Guidelines for Peace Reporting

Aug 14, 2008 in Specialized Topics

The Institute on War and Peace Reporting

Six Duties

I. Duty to understand conflict:

A. We have an obligation to study and understand conflict and conflict resolution generally before reporting on it.

B. We should understand how conflicts develop and how resolutions can emerge; we should know about the "rules of war" as well as something about peace studies and the evolution of resolutions.

C. This is the same with any specialised or “beat” reporting.
i. We would never report on medical issues, for example, without trying to understand and reading up on the science and technology of it at least a little.
ii. Why should conflict and conflict resolution be any different?

II. Duty to report fairly:

A. We have an obligation to report on the conflict fairly and in a balanced way.
i. We must make every effort to report the complexities and opinions of all factions and sub-factions in a conflict.
ii. We should always make our own allegiances clear. As journalists, we must let the reader know where we stand if we are on any one side.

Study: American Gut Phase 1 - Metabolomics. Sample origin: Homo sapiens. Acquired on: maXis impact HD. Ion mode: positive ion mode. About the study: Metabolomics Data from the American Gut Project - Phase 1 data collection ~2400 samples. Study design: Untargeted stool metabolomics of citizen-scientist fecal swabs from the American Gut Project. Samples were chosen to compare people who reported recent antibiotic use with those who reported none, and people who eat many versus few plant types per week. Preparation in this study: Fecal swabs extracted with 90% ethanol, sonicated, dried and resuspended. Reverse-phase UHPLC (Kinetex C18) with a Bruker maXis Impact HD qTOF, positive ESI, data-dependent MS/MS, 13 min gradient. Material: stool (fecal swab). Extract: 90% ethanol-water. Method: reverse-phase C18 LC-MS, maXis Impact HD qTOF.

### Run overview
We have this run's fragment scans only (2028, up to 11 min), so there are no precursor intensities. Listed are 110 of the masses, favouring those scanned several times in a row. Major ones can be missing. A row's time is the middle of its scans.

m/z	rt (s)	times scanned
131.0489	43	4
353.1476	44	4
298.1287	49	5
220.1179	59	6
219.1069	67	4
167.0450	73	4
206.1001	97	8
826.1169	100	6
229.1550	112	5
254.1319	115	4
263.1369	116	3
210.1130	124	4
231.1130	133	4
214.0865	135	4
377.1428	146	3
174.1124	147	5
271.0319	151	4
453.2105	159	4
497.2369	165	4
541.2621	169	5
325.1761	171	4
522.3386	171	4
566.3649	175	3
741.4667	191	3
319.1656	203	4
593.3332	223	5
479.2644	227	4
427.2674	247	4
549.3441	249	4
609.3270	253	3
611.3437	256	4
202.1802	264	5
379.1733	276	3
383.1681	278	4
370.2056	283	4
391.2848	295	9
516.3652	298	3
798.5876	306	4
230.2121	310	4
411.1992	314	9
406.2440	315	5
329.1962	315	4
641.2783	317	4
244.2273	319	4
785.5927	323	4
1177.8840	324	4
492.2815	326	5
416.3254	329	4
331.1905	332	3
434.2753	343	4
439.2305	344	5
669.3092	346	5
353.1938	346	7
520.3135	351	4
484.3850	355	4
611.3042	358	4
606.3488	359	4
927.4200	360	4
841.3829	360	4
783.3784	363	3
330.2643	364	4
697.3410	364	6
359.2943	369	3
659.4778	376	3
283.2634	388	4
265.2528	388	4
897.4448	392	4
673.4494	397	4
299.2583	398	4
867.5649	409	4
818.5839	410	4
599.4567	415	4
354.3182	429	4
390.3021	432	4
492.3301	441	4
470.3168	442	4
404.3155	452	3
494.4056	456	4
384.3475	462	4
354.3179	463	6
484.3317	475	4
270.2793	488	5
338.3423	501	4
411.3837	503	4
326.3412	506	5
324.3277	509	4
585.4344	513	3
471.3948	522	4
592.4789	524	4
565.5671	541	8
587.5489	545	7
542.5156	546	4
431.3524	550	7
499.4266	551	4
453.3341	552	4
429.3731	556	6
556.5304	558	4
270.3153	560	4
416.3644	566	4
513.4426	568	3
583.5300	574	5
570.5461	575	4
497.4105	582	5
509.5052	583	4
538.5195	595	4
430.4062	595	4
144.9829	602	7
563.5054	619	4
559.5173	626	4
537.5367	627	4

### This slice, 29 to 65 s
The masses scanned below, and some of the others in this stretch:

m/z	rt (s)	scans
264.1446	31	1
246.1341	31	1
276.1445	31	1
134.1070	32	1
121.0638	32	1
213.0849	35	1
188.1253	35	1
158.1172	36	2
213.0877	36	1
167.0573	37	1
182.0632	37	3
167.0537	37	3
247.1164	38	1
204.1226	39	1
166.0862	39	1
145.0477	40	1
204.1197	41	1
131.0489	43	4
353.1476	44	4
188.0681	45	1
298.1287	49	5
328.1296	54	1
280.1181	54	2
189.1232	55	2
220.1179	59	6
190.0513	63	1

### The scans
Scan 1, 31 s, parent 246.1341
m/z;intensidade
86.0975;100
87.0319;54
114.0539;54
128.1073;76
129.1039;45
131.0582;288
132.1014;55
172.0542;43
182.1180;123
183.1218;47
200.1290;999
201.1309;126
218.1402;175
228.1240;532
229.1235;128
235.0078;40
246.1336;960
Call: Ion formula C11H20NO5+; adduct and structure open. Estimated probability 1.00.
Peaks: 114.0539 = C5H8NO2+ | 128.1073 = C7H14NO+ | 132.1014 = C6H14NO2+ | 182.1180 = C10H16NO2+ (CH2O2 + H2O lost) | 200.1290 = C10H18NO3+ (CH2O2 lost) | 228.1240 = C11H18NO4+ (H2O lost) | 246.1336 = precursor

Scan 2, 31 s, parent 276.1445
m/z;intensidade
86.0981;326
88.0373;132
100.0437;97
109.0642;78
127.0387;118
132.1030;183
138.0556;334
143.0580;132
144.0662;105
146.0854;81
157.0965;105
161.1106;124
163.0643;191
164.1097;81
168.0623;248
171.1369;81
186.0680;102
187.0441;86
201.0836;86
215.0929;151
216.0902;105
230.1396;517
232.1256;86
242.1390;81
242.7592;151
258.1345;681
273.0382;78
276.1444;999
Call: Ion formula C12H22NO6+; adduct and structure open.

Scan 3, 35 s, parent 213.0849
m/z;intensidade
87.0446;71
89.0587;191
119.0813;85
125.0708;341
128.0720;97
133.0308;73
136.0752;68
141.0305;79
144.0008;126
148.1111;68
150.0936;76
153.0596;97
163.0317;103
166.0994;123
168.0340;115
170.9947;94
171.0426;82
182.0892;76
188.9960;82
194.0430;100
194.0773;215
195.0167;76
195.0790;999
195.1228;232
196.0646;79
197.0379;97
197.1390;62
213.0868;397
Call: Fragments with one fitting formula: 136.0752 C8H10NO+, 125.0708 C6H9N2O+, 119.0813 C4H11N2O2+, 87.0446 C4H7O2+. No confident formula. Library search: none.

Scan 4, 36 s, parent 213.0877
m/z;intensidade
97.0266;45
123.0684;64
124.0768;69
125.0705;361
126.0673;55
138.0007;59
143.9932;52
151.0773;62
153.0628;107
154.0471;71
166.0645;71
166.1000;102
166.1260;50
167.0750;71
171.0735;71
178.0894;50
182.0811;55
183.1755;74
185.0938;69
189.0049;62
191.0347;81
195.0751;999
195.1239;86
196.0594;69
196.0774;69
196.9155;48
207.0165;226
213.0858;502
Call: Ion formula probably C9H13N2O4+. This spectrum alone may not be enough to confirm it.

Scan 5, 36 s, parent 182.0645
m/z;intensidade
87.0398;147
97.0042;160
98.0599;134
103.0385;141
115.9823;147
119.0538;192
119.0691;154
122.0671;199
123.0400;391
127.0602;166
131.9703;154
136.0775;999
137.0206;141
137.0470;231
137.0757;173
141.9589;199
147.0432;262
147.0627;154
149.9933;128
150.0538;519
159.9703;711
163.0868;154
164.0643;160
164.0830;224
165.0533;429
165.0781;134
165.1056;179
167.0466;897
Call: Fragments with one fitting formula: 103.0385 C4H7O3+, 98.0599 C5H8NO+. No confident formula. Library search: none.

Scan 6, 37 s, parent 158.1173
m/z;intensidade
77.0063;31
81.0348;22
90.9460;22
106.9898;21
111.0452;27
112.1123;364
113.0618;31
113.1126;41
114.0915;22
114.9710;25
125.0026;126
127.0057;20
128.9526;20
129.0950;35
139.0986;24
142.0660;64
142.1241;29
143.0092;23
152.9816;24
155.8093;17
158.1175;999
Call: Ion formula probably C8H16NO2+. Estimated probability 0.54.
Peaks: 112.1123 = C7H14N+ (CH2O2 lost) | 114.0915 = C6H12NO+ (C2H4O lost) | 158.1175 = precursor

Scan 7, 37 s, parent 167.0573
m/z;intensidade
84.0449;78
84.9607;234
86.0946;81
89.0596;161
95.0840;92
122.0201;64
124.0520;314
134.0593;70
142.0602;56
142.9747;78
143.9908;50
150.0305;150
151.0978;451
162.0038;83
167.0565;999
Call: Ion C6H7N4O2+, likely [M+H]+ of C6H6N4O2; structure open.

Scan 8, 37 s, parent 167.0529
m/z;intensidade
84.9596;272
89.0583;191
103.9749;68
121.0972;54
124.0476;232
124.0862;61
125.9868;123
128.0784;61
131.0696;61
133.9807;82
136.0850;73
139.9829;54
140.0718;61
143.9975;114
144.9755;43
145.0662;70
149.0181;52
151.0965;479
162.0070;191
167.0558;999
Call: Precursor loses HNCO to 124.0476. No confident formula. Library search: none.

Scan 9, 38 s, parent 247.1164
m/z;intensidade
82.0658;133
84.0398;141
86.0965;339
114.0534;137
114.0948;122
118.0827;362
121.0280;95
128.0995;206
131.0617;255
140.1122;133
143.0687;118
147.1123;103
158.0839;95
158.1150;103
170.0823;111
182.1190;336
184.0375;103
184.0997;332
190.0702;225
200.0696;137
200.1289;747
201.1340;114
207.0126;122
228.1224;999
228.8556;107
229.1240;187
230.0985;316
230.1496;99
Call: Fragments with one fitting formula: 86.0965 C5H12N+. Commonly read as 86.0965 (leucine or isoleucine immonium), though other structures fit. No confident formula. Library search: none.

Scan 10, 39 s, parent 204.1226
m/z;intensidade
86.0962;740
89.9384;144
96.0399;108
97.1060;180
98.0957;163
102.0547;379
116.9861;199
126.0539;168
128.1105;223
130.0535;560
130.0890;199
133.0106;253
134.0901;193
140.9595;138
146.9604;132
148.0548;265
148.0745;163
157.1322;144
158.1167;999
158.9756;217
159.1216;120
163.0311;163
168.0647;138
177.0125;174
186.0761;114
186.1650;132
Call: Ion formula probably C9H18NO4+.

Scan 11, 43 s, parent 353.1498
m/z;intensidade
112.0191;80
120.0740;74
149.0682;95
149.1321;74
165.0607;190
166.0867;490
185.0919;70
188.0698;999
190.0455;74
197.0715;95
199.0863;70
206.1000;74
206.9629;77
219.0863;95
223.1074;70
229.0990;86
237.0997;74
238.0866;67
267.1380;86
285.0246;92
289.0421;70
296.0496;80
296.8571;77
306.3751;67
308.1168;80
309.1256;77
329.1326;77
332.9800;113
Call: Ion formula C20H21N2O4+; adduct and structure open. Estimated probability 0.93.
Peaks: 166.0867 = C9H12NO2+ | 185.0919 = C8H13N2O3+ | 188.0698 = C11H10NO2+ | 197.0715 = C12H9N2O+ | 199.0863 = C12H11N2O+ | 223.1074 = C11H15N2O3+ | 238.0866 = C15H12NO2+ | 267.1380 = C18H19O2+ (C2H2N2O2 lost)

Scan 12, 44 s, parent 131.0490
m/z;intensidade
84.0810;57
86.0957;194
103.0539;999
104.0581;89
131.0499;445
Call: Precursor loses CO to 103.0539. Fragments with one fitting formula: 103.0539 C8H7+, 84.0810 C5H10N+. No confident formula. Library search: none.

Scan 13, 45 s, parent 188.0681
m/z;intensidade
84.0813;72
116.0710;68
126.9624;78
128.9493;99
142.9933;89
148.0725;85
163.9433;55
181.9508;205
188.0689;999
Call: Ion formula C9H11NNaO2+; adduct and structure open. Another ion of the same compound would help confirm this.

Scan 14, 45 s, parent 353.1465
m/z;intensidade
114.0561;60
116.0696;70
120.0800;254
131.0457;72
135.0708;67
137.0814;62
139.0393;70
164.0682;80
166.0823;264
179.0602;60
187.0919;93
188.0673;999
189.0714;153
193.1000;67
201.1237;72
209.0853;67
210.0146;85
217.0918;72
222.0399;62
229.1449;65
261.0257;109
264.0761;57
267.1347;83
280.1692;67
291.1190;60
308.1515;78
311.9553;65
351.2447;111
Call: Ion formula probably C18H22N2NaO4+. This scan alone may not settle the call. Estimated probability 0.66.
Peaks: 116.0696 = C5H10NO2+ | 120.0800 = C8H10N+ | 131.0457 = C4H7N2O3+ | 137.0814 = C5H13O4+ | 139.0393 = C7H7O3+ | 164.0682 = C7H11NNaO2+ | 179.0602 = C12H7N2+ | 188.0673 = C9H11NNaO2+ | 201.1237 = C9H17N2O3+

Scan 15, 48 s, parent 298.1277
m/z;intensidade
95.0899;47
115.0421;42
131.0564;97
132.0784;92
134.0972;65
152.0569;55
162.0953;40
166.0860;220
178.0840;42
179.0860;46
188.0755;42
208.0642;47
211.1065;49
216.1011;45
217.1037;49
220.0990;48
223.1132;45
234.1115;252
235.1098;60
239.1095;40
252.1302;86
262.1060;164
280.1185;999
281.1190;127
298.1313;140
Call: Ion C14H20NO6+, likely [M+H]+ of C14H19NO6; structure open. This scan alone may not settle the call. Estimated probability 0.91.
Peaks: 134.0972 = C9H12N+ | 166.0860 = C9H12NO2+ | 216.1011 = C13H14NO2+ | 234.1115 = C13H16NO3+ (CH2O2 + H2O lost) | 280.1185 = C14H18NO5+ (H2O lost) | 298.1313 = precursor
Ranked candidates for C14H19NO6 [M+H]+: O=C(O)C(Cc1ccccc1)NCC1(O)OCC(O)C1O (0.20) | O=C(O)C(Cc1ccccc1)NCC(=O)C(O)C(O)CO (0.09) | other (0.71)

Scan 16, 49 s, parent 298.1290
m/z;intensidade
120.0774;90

B. Again, this is true of any type of reporting journalists do.

III. Duty to report background and causes of conflicts:

A. We should accurately represent both the legitimate and perceived grievances of all parties.

B. We must remember, and remind our readers, that even perceived grievances are important to perpetuating and resolving conflicts.

IV. Duty to present the human side:

A. We have an obligation to represent their trauma and the human stories of all the conflict’s victims in a balanced, professional and non-exploitative manner.

B. This is an obligation we have not only to those people we are reporting on but also to our readers.

V. Duty to report on peace efforts:

A. We should report on the efforts of those working on peace and reconciliation every bit as much as those who exacerbate the conflict.

B. We should actively seek out sources outside the primary belligerents, especially those who break from simplistic, bipolar interpretation of events. This expands our understanding and our readers’ understanding of the conflict.

C. This does not mean taking sides or “propagandising for peace”; it simply means reporting on peace efforts as well as war efforts.

VI. Duty to recognise our influence:

A. We should always be aware that our reporting will affect the conflict and the lives of people in it.

B. We should be ever vigilant to avoid being used by one side or the other in their war efforts and to expose those attempts at media manipulation if so found.